Old Fridge to Rustic Cooler How-To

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Fridge Cooler

Painting the refrigerator isn’t a necessary step, the reason we chose to do it was because the bright white enamel of the refrigerator was very visible where the unfinished edged of the pallet boards came together and the white showing through the boards made the project look very unfinished. If you’re lucky enough to have a black refrigerator for this project then you can skip this step otherwise, grab a sander to rough up the surface of the refrigerator and about 4 cans of flat black spray paint and get to work.

Fridge Cooler

Note: Try to avoid spraying the gaskets that seal the refrigerator doors. The paint may cause the gaskets to seal less effectively making your refrigerator/cooler less effective.

Fridge Cooler

Note: Don’t worry to much about getting a perfect coat of paint. Most of the refrigerator is going to be covered by wood. The only goal of the paint is to cover up the thin spaces the will be visible where the pallet boards don’t quite meet. The last picture on this step is the finished paint job we moved forward with and as we you can see, it isn’t all that pretty.

Fridge Cooler

With the refrigerator painted black, the next step was to start covering the sides, top, and bottom of the refrigerator with the reclaimed pallet wood. We started by laying out the cut pallet boards to see how they would fit together on the side of the refrigerator. Making them fit together, and making everything look good, took a bit of time as some of the pallet boards had to be fit together like puzzle pieces.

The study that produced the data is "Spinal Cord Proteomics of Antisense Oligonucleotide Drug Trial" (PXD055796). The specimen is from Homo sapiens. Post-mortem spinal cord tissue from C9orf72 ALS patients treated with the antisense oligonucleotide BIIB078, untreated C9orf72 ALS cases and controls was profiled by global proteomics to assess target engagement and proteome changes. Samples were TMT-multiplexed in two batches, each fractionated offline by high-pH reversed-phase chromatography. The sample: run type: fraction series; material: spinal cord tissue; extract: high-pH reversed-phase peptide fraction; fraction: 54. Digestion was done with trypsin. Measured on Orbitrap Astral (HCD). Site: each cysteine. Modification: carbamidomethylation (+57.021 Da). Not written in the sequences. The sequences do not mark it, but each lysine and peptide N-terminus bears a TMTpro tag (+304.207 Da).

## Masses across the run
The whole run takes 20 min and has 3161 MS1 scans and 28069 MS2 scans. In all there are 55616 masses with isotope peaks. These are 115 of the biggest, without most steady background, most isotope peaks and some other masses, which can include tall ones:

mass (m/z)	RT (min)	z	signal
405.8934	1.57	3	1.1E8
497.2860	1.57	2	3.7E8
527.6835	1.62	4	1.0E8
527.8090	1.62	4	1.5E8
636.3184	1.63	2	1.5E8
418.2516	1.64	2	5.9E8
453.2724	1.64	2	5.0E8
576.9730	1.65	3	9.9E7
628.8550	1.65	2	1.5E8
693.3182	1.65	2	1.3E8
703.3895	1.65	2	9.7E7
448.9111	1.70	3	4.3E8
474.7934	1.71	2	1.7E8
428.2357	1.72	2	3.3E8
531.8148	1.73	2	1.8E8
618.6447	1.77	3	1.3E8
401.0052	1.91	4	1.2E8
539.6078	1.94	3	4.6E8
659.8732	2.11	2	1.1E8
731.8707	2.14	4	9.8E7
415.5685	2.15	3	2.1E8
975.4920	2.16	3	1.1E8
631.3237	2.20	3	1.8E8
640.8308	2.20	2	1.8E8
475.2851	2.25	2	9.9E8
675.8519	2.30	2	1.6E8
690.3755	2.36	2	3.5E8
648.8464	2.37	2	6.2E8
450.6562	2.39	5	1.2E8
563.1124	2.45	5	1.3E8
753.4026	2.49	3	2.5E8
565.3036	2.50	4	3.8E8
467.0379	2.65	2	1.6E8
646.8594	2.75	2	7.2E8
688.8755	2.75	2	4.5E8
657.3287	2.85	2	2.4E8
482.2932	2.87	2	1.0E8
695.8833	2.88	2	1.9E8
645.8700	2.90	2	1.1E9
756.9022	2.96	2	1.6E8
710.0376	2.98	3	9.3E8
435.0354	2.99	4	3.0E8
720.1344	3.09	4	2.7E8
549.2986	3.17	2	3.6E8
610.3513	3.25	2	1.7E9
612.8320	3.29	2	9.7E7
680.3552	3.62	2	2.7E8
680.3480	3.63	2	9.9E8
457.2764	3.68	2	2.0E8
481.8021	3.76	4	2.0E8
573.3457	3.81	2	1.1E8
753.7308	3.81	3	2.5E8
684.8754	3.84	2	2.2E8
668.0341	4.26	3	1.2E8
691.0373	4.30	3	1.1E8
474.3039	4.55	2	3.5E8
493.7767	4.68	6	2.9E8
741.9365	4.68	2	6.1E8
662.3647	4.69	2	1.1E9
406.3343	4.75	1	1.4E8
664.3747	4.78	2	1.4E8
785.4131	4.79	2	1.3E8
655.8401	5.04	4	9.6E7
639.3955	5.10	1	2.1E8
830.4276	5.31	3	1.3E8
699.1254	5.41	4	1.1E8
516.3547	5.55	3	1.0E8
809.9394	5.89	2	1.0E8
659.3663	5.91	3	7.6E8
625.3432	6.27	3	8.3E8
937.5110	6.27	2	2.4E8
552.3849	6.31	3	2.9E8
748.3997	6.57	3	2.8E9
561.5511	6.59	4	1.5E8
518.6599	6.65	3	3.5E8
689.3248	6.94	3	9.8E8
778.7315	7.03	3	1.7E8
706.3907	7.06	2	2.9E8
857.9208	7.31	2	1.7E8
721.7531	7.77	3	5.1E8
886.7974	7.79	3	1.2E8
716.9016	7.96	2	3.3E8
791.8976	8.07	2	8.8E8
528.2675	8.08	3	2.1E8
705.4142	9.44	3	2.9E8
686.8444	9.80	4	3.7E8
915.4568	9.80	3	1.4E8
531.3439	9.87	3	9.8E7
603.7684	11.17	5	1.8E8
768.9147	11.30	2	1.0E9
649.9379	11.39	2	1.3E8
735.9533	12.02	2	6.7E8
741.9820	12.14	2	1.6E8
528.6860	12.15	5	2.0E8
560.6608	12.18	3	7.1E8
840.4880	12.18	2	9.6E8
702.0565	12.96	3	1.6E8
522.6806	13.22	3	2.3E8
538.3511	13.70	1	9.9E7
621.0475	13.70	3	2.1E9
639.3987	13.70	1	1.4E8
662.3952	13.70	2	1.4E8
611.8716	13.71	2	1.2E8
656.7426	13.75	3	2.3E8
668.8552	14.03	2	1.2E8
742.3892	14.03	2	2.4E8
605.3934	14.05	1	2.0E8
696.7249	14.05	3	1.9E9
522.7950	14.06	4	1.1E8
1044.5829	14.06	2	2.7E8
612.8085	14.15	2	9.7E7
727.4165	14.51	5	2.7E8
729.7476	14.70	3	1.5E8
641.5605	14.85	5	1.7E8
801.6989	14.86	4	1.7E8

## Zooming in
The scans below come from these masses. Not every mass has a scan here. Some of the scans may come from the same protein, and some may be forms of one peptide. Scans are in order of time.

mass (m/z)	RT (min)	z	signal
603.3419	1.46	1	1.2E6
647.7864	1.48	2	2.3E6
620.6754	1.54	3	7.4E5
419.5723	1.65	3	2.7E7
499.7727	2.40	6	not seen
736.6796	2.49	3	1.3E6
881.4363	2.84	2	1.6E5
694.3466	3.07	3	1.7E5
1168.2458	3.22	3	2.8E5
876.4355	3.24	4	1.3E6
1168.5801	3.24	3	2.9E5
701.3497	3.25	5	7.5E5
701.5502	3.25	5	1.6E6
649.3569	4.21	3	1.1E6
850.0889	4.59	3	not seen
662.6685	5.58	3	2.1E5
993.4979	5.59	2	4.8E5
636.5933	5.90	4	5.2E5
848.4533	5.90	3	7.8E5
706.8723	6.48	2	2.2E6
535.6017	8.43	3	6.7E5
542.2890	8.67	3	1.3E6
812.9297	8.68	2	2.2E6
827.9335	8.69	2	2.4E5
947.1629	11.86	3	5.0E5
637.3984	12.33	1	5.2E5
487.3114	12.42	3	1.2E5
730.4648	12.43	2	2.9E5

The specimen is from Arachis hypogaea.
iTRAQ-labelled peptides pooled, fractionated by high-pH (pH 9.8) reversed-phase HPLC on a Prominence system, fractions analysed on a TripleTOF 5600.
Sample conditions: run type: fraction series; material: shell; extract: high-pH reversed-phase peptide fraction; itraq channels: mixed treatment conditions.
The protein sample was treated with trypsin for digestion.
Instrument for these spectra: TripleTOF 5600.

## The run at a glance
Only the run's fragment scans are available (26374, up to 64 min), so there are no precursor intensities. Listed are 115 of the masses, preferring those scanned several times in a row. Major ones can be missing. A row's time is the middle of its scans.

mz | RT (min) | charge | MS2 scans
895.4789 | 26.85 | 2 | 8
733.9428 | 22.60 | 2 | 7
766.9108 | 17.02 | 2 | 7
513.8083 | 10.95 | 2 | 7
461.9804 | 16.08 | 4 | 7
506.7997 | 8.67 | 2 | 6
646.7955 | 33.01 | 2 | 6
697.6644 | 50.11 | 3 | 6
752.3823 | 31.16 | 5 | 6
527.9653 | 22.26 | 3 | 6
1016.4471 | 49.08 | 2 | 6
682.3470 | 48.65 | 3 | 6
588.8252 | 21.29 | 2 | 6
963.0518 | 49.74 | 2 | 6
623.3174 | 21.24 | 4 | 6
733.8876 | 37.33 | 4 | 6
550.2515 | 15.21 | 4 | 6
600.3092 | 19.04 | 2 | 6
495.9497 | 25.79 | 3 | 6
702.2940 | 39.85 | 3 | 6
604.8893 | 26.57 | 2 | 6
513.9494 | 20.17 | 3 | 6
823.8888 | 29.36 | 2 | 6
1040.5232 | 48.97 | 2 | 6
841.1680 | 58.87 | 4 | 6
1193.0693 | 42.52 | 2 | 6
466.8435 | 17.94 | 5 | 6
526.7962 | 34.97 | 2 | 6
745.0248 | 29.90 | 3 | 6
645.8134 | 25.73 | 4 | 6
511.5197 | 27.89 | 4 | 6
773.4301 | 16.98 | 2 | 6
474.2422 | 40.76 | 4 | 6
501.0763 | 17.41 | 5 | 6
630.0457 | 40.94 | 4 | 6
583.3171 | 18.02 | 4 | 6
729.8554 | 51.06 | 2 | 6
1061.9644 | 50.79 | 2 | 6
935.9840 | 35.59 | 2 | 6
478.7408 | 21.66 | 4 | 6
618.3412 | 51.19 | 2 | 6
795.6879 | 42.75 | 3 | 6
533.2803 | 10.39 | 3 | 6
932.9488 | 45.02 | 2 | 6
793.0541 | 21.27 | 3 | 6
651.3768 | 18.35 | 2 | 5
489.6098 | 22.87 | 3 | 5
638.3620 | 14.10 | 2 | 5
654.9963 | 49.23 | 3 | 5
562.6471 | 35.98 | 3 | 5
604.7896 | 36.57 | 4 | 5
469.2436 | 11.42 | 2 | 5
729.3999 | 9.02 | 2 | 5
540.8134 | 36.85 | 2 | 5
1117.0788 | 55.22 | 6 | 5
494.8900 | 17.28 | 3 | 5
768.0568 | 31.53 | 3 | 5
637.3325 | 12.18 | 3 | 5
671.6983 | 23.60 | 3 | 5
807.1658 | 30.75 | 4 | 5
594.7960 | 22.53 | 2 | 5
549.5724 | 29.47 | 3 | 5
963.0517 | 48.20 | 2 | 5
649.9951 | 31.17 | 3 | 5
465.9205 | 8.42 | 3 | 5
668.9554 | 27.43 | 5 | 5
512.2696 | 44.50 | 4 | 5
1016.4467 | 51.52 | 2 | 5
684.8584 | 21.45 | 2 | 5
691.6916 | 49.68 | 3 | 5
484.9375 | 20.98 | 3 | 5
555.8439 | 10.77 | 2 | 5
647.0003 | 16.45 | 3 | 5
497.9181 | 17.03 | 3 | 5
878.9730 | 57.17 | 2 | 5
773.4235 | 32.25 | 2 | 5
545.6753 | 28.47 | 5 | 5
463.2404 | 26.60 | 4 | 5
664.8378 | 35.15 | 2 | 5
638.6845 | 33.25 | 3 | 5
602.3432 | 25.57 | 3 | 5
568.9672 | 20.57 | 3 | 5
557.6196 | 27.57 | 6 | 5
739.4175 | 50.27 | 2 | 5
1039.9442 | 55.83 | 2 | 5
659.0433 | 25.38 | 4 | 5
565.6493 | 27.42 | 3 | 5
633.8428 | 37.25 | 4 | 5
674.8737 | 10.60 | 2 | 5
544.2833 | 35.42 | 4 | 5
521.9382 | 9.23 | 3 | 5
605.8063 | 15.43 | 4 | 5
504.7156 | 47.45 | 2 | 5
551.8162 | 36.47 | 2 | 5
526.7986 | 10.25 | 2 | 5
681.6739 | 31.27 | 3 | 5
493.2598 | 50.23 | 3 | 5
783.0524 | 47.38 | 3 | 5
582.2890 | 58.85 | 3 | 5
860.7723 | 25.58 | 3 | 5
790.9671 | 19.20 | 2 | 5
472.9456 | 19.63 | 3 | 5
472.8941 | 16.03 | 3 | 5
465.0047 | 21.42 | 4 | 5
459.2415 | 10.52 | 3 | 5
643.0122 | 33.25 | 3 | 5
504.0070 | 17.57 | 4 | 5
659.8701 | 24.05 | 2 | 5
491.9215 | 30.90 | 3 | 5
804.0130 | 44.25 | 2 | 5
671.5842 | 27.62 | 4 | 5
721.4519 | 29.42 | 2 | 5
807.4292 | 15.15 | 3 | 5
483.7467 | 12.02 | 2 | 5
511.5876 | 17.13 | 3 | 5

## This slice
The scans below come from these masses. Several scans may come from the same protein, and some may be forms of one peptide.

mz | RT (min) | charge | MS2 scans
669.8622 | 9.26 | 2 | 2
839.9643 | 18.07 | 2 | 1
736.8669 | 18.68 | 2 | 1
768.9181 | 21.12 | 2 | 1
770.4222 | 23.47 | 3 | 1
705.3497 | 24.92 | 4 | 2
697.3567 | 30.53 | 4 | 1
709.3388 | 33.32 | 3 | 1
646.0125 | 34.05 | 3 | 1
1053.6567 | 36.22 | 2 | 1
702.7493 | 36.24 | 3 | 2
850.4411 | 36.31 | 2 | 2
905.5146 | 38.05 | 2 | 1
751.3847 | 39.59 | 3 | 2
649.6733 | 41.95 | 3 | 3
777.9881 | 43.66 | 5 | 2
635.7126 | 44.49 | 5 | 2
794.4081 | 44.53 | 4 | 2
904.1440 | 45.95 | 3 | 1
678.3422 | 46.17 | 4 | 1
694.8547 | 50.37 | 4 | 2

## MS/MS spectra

Fridge Cooler

Once everything looked good we started attaching the boards using a combination of liquid nails and 1 1/4″ wood screws. The screws were long enough to go through the outer casing of the refrigerator, but not so long that they would puncture the inside cooler compartment, the screws also provided clamping pressure to ensure a good bond between the liquid nails, wood, and refrigerator.

Fridge Cooler

The top and sides of the refrigerator were very easy to cover with wood, (the only small hang up was accommodating the door hinge on the top of the refrigerator which required a bit of router work to make one of the boards fit properly).

Fridge Cooler

The bottom of the refrigerator proved to be a little more work as we had to frame some parts of it in with 2″X 4″s before we could add the pallet wood siding.

Fridge Cooler Fridge Cooler

Covering the doors of the cooler with wood is pretty similar to covering the sides with the only real difference being that it takes a bit more craftsmanship to keep everything looking nice.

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